Melilotus officinalis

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Melilotus officinalis
Melilotus officinalis 002.JPG
Scientific classification
Kingdom: Plantae
(unranked): Angiosperms
(unranked): Eudicots
(unranked): Rosids
Order: Fabales
Family: Fabaceae
Subfamily: Faboideae
Tribe: Trifolieae
Genus: Melilotus
Species: M. officinalis
Binomial name
Melilotus officinalis
(L.) Pall.

Melilotus officinalis, known as yellow sweet clover, yellow melilot, ribbed melilot and common melilot, is a species of legume native to Eurasia and introduced in North America, Africa and Australia.

Description[edit]

Melilotus officinalis is biennial plant is 4–6 feet (1.2–1.8 m) high at maturity. The plant has a bitter taste.

It blooms in spring and summer. Flowers are yellow. Its characteristic sweet odor, intensified by drying, is derived from coumarin.

Ecology[edit]

This plant is very common as it can adapt itself to various soils (but especially likes alkaline soils) and climates. It is resistant to drought and has abundant seed production. In some habitats it is an invasive species. Common places where it can be found include prairies, abandoned fields, roadsides, and railroad ballasts. It does not tolerate dense shade.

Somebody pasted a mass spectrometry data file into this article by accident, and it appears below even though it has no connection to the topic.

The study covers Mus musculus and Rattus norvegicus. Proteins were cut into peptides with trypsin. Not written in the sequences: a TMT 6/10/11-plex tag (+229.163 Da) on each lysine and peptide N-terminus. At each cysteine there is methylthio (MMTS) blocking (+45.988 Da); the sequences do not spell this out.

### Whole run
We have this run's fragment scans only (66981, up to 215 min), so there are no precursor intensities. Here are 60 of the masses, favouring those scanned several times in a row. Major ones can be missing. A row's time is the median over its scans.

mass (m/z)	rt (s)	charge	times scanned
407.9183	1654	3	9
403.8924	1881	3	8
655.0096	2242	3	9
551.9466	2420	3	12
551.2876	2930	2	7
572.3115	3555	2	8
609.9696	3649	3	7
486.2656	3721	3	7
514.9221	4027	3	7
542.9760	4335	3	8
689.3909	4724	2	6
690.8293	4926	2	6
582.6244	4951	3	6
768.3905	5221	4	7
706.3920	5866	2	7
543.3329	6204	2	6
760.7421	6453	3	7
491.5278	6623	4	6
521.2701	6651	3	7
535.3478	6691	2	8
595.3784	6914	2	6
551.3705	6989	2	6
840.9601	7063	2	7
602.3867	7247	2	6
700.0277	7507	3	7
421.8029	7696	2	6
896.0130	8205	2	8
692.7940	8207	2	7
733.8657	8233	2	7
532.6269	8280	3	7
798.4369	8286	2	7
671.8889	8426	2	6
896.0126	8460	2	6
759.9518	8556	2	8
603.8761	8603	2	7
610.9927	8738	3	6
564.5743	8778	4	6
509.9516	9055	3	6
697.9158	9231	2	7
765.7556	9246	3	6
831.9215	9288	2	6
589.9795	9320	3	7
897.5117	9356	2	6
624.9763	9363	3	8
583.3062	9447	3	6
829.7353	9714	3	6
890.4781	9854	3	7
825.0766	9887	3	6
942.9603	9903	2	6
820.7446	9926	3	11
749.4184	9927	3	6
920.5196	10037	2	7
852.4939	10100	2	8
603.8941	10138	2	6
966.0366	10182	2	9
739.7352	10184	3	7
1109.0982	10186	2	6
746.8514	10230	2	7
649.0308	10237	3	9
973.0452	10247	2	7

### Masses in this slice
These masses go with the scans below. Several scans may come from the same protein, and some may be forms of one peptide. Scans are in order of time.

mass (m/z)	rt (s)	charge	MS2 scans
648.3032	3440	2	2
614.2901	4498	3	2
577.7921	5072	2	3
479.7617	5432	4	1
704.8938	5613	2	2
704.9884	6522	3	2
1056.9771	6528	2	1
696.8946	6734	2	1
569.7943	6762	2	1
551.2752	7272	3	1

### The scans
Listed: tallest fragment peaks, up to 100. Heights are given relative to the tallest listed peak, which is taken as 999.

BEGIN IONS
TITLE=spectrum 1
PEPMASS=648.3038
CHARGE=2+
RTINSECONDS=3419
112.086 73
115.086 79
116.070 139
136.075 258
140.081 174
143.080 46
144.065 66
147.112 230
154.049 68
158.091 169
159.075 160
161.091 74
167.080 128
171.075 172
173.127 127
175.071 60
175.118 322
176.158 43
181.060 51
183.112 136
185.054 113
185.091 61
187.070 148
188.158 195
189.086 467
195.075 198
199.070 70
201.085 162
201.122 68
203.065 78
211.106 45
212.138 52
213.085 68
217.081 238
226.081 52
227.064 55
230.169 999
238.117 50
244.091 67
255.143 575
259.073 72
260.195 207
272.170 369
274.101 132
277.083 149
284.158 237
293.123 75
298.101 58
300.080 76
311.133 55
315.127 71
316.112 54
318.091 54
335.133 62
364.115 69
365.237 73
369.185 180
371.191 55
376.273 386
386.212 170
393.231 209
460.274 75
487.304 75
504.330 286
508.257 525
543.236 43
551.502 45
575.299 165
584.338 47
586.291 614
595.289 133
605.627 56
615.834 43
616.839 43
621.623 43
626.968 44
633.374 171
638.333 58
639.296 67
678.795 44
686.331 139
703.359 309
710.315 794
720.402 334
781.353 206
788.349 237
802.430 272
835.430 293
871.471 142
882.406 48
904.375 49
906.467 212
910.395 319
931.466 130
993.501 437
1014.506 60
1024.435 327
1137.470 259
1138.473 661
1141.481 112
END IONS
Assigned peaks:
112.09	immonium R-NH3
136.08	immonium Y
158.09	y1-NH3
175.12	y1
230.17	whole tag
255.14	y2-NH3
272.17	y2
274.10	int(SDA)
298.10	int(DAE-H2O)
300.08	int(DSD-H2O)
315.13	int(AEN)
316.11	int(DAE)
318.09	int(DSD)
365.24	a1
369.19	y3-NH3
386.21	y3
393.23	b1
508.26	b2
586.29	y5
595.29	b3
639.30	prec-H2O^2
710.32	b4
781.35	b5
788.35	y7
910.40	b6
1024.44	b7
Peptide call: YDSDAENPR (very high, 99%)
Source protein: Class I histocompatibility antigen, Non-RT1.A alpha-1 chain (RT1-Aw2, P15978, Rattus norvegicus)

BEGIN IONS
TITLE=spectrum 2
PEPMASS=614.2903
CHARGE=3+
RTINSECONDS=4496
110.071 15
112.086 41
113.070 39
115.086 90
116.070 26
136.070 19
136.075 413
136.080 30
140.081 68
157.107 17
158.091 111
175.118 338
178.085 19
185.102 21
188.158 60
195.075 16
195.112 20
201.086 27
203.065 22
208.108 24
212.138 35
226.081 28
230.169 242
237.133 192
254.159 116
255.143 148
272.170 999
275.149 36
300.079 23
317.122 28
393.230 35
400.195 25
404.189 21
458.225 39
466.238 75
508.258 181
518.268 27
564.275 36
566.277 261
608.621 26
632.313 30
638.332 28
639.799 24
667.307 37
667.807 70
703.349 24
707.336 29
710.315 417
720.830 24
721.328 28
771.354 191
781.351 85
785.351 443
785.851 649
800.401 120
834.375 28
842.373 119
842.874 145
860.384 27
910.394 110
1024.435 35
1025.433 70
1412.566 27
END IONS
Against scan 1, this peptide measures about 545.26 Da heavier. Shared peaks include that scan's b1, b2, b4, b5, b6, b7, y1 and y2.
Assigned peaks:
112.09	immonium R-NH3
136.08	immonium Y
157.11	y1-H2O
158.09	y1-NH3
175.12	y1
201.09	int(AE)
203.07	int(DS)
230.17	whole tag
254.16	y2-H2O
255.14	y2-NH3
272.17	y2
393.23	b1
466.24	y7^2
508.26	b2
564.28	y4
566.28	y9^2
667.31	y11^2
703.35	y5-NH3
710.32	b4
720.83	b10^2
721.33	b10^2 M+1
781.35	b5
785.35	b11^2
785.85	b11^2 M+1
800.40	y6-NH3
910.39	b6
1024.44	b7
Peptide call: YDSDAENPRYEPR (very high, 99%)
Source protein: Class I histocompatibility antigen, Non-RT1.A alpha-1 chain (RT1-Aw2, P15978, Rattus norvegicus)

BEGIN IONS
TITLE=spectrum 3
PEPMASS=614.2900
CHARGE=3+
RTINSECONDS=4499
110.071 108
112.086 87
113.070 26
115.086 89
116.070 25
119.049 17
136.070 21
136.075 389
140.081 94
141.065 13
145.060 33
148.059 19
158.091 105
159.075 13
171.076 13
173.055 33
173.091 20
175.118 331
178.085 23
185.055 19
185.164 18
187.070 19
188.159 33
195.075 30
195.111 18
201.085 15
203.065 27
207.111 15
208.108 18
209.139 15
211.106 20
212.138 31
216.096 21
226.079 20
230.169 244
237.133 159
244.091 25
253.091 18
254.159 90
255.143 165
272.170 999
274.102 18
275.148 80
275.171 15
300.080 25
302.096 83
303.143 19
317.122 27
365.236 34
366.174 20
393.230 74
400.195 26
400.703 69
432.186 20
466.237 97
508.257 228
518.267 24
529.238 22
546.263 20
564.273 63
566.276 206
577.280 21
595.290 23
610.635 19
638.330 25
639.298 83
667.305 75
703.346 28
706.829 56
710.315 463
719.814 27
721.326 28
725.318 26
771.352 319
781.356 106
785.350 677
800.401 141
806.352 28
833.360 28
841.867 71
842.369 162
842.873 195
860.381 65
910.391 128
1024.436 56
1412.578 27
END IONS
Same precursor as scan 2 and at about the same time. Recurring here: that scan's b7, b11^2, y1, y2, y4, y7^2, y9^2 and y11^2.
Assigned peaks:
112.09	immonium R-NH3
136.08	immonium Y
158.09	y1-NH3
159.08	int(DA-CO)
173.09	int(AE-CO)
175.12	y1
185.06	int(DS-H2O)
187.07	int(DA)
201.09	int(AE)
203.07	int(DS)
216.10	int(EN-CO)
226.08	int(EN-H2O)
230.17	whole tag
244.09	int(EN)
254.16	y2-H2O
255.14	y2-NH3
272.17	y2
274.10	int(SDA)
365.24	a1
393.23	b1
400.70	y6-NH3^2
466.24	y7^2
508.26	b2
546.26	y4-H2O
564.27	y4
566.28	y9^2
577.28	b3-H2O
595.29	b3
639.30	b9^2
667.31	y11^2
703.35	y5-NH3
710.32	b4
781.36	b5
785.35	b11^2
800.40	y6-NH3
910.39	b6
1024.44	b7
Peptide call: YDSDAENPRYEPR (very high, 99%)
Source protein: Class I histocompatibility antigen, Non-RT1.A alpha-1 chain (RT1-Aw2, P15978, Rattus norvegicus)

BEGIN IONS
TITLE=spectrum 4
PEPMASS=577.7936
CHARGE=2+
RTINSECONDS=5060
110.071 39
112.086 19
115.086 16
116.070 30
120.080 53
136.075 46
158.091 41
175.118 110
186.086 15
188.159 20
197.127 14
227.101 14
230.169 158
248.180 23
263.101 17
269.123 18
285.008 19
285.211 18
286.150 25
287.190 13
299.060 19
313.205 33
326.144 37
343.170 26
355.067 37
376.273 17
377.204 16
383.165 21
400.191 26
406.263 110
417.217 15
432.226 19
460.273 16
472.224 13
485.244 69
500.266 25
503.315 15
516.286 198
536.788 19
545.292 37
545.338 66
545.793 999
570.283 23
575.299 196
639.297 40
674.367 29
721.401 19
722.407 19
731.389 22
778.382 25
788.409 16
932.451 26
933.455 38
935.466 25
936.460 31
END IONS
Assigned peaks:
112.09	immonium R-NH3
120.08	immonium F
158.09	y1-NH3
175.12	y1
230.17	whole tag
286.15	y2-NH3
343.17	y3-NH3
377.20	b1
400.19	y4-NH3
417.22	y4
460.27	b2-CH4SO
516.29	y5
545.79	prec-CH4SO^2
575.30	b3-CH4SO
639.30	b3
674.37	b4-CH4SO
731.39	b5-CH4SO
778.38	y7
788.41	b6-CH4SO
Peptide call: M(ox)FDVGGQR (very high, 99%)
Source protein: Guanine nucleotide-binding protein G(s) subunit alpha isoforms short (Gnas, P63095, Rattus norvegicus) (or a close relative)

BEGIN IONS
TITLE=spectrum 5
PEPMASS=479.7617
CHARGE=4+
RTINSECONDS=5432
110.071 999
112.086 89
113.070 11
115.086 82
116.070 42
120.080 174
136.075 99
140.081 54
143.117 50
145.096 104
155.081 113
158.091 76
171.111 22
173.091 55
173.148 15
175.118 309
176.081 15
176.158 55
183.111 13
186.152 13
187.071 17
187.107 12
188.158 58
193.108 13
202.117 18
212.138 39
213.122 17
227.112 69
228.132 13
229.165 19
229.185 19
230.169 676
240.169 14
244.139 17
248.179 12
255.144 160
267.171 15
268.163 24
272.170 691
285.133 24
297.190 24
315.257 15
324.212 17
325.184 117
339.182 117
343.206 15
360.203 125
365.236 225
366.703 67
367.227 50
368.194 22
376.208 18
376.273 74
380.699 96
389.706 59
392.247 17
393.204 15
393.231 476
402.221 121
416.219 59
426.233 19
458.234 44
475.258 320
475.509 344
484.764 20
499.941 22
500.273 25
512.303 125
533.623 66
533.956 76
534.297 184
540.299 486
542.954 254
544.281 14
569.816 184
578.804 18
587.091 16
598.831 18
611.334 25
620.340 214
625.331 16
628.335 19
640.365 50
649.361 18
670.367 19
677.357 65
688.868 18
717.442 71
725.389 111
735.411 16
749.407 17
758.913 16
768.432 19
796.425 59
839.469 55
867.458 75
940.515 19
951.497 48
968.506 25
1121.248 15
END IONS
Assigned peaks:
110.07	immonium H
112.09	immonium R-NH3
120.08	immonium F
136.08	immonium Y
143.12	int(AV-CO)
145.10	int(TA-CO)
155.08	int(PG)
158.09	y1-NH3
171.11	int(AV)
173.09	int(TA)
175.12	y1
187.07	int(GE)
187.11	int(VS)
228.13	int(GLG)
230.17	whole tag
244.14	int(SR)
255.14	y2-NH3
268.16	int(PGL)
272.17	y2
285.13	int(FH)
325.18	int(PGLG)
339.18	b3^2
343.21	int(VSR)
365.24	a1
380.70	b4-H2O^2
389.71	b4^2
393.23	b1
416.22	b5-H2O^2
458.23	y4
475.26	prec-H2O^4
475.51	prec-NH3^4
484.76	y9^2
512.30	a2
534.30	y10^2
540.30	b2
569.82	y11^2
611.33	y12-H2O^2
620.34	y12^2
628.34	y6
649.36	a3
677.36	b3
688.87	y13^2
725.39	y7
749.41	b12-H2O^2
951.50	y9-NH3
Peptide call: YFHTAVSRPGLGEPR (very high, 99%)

Toxicology[edit]

Sweet clover contains coumarin that converts to dicoumarol (a powerful anticoagulant toxin) when the plant becomes moldy. This can lead to bleeding diseases (internal hemorrhaging) and death in cattle. Consequently, hay containing the plant must be properly dried and cured, especially in wet environments.[1]

Uses[edit]

In the chemical industry, dicoumarol is extracted from the plant to produce rodenticides.[citation needed]

Horticulture[edit]

This plant is mainly used for agricultural purposes. It is grown as hay despite its toxic properties when moldy. It is considered an excellent green manure.

Sweet clover is a major source of nectar for domestic honey bees.

Flowers and seeds can be used as flavoring.[citation needed]

Phytoremediation[edit]

Melilotus officinalis has been used as a phytoremediation—phytodegradation plant for treatment of soils contaminated with dioxins. [2]

References[edit]

  1. ^ Nicole Kresge, Robert D. Simoni, and Robert L. Hill. "Hemorrhagic Sweet Clover Disease, Dicumarol, and Warfarin: the Work of Karl Paul Link". Retrieved 2009-08-11. 
  2. ^ Sandia National Labs: SSFL Report; pg.10 . accessed 6.12.2012

External links[edit]